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Thomas Burton Klakring -- born in Annapolis, Md., on 19 December 1904 – attended grammar school, high school, and St. John’s College in Annapolis, and graduated with the U.S. Naval Academy Class of 1927. While a midshipman he played soccer and lacrosse, and served as the director of Musical Clubs. Klakring served in battleship Texas (BB-35) until June 1929, and in December 1929, graduated from submarine training at Submarine School, New London, Conn. He gained experience at sea on board submarines S-12 (SS-117) in the Panama Canal Zone and Caribbean until February 1932, R-2 (SS-79) at the Submarine School, and Cuttlefish (SS-171) until March 1935. He attained a Master of Science in Marine Engineering (Design) at the Postgraduate School, Annapolis, and University of California, Berkeley, Calif., in 1938.
Klakring sailed for the Asiatic Fleet in June 1939, and served as a squadron and division engineer officer on the staff of Commander, Submarine Squadron (SubRon) 5 until February 1941. He then assumed command of his first boat, S-17 (SS-122), at New London. Lt. Comdr. Klakring took charge of submarine Guardfish (SS-217) while she fitted out at Electric Boat Co., Groton, Conn., in January 1942.
Klakring assumed command of Guardfish when she was commissioned on 8 May 1942. During Guardfish’s war patrols under Klakring’s command, the Navy credited her with sinking eight Japanese ships, including two major vessels. Guardfish sank Japanese merchant passenger-cargo ship Seikai Maru with three torpedoes off the entrance to Sendai harbor, on the northeast coast of Honshū, during her first war patrol at 1657 on 24 August 1942. Klakring reported that the first two torpedoes hit under the forecastle and amidships, respectively, and the third exploded against the bluff of the island, blowing the bow “almost completely off and she went down vertically by the bow with her screws still turning.” The victim sailed as part of a convoy, which came about to escape Guardfish. The submarine descended to 120 feet and evaded a patrol vessel that searched for her, and Klakring then surfaced and aggressively “stood northward at 16 knots in chase of the freighters which had headed up the coast.”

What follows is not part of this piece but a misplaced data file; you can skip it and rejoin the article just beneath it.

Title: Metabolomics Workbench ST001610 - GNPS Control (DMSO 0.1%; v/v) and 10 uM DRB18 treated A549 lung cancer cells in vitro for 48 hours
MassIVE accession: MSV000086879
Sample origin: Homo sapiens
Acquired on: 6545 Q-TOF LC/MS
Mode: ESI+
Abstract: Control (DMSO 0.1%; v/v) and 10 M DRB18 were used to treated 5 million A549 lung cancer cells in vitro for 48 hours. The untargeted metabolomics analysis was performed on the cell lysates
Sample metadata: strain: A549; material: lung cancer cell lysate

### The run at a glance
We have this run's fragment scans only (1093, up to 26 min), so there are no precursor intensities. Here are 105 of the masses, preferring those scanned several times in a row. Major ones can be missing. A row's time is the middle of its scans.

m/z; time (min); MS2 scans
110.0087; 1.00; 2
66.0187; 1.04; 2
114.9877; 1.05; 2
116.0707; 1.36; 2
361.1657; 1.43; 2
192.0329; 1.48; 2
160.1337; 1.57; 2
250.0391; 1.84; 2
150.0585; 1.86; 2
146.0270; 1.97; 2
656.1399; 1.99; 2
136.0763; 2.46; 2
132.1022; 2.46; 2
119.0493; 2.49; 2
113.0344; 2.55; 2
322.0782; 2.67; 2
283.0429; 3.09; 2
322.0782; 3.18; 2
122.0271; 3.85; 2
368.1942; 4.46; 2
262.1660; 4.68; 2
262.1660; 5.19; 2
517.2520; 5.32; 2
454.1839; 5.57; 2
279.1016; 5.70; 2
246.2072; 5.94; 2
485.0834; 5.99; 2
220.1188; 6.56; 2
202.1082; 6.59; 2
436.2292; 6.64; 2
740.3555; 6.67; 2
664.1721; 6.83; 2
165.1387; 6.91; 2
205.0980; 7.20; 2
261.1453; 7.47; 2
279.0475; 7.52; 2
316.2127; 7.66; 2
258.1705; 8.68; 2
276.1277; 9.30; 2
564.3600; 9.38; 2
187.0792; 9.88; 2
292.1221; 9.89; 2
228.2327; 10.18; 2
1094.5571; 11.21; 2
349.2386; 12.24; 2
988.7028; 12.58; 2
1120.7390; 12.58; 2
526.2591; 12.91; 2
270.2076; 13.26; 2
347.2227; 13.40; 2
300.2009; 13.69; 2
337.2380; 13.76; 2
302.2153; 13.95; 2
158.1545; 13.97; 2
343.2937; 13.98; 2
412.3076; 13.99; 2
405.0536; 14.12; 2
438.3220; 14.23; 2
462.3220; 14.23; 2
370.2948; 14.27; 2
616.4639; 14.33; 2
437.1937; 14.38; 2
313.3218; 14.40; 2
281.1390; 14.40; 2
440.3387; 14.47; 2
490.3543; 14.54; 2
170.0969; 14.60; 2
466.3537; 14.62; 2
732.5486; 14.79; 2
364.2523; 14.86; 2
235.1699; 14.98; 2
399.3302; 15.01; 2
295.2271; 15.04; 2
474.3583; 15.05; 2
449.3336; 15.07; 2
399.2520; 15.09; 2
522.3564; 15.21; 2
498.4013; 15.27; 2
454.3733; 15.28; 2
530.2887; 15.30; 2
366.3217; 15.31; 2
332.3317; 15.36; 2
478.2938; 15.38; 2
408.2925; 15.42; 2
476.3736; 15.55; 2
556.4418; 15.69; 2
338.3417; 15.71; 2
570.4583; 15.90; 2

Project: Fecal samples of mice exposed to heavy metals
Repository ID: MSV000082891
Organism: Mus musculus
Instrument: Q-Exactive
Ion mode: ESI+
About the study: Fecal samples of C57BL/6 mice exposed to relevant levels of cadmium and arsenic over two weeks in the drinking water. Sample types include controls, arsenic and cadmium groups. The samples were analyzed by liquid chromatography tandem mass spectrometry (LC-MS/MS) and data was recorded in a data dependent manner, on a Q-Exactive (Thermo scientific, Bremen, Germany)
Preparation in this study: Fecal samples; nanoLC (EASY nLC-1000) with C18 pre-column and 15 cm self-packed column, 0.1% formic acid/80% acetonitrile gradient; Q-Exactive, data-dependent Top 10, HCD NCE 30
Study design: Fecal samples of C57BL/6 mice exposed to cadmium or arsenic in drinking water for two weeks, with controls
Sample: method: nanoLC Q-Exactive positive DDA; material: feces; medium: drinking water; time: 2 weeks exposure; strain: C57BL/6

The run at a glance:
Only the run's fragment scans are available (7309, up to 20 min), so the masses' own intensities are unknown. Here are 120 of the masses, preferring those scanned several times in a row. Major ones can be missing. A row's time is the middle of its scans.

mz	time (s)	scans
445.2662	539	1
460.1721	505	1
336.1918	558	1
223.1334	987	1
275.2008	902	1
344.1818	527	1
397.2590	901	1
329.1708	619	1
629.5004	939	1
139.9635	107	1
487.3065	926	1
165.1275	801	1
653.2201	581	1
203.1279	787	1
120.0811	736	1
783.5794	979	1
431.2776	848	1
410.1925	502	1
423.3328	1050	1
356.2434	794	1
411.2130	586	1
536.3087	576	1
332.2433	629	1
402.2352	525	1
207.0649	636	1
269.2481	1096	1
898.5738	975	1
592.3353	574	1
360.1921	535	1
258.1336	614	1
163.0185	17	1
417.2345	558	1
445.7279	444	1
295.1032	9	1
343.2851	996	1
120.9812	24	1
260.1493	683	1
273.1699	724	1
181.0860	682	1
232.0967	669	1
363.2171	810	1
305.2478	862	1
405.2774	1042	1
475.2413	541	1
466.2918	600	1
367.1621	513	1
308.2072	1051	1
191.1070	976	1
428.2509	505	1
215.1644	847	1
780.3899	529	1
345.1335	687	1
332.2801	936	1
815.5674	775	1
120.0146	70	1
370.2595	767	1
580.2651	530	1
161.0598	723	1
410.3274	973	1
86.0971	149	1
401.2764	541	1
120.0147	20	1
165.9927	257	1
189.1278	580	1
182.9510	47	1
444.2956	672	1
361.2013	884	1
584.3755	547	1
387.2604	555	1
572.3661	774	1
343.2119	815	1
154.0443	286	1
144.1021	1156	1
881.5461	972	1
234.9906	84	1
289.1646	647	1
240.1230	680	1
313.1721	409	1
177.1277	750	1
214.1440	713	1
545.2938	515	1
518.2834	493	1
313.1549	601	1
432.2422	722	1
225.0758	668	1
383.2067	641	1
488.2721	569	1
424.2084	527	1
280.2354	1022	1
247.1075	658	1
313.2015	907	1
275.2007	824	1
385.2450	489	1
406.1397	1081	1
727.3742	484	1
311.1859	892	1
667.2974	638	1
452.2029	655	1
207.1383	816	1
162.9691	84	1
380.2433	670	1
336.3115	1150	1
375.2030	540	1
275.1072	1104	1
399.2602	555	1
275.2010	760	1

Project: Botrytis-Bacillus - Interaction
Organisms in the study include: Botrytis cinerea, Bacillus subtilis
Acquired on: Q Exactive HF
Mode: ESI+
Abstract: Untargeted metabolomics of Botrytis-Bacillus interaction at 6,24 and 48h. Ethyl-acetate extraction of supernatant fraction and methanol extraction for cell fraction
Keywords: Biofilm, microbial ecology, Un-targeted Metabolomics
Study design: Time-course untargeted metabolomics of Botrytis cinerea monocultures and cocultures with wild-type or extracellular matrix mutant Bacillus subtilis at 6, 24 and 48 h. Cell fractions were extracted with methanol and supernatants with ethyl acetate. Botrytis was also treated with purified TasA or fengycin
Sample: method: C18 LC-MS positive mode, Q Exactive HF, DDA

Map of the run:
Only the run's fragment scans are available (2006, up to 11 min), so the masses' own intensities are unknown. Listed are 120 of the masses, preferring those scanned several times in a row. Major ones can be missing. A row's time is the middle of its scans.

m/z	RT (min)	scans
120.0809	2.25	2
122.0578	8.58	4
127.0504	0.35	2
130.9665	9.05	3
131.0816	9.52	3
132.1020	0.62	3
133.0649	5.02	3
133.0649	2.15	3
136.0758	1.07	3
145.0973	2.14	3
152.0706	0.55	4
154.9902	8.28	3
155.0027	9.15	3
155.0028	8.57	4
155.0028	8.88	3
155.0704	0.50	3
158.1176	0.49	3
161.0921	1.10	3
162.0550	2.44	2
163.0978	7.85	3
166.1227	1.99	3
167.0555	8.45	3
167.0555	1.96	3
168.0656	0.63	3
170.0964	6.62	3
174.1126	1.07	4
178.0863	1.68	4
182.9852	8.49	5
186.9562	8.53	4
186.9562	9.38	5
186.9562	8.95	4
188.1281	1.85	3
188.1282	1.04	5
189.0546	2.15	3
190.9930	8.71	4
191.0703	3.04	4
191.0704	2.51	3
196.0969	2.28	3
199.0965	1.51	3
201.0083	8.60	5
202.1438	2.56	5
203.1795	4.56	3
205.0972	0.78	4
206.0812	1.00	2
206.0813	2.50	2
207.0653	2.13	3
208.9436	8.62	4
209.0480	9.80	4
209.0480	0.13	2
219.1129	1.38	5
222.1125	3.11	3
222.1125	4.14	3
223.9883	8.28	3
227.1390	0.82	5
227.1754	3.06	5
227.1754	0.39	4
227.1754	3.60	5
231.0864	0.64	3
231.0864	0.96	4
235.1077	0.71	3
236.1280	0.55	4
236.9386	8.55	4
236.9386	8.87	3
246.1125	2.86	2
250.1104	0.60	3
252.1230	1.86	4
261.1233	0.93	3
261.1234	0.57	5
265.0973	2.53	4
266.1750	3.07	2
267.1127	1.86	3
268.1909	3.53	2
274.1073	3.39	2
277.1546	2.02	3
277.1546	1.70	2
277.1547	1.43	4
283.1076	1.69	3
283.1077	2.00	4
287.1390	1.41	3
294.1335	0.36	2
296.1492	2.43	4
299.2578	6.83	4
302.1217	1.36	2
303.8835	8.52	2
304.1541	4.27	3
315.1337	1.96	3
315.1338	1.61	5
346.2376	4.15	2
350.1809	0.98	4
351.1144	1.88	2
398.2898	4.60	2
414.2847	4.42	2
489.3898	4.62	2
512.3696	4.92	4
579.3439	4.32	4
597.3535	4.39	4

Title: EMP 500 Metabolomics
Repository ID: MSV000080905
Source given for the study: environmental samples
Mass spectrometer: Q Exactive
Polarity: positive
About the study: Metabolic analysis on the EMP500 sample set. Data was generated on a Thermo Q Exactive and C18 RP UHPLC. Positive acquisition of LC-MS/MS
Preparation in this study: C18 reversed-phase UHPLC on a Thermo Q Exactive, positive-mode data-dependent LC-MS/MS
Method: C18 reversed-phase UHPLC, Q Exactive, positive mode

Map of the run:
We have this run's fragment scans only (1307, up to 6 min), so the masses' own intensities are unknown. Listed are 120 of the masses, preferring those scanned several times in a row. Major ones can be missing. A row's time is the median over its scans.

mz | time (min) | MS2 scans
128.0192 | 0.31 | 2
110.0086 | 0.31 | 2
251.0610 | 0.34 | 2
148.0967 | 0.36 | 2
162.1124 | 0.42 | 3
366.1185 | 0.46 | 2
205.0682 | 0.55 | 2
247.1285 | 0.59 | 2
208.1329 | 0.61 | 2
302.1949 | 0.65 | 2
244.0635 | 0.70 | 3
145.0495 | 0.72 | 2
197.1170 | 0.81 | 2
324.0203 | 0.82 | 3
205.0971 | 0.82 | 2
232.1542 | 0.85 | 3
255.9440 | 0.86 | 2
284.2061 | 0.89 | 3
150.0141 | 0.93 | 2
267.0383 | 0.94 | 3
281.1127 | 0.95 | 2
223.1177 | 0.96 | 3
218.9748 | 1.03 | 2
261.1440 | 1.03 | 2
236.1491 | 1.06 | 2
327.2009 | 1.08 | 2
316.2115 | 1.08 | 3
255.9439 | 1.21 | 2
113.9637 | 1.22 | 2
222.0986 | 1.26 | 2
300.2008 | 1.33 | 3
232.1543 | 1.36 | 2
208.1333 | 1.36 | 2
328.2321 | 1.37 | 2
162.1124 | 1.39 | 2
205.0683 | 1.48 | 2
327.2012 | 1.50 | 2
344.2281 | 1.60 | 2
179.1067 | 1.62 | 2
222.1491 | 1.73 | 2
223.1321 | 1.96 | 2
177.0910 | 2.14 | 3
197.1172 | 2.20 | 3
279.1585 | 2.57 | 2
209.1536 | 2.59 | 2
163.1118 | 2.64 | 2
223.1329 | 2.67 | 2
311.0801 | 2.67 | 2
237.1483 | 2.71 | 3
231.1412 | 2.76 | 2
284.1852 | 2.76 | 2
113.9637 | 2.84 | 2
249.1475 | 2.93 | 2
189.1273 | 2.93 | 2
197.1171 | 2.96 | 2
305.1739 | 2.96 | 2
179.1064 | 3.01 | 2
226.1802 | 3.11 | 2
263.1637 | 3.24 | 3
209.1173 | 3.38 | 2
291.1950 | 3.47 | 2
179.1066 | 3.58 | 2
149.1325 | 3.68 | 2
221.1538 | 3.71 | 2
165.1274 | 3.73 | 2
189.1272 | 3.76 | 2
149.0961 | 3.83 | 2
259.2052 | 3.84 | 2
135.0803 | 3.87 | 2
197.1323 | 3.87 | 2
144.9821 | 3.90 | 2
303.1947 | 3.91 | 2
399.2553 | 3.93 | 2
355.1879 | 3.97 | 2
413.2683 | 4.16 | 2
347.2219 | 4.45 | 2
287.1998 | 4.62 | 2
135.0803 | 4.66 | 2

The submarine also sank Japanese destroyer Hakaze south of Steffen Strait, between New Ireland and New Hanover, at 1745 on 23 January 1943. Guardfish fired three torpedoes, and Hakaze turned and while the first two torpedoes passed up her starboard side, the third struck her under the after stack. “Daringly pressing home attacks on Japanese shipping,” Klakring subsequently received the Navy Cross with two gold stars for his command of the boat during these patrols. “Despite enemy counter efforts of depth charges from aircraft and gun attacks from surface vessels, he handled [Guardfish] with such outstanding seamanship and excellent judgment that he was able to bring her through without damage and his crew home without loss or injury.” In addition, Guardfish was awarded the Presidential Unit Citation.
Lt. Comdr. Norvell G. Ward relieved Klakring as the commanding officer of Guardfish on 18 May 1943. Klakring became the prospective commanding officer of submarine Flounder (SS-251) while she fitted out. He instructed the Officers Class at the Submarine School (October 1943–March 1944). He led Submarine Division 102 (May 1944–May 1945), and then served on the staff of Commander Fifth Fleet (May 1945–January 1946). Klakring’s decorations include the Navy Cross, Silver Star, Bronze Star, China Service Medal, American Defense Service Medal, American Area Campaign Medal, Asiatic-Pacific Area Campaign Medal, and WWII Victory Medal.
Klakring served as Chief of the Surface Objectives Section on the staff of the Chief of Naval Operations until August 1947, and then assumed command of SubRon 8. Rear Adm. Klakring retired on 1 June 1949. He subsequently became Vice President of the Electric Boat Co., Groton, Conn., and then manager of International Activities for the Electric Boat Division. In 1964, he retired from this position and returned to Annapolis, where he established a consulting service in the marine industrial and engineering fields. He was a member of the Society of Naval Architects and Marine Engineers, and the American Society of Naval Engineers. Klakring moved to California in 1973, and died at Balboa Naval Hospital, San Diego, Calif., on 24 July 1975.
Courtney Frey and Mark L. Evans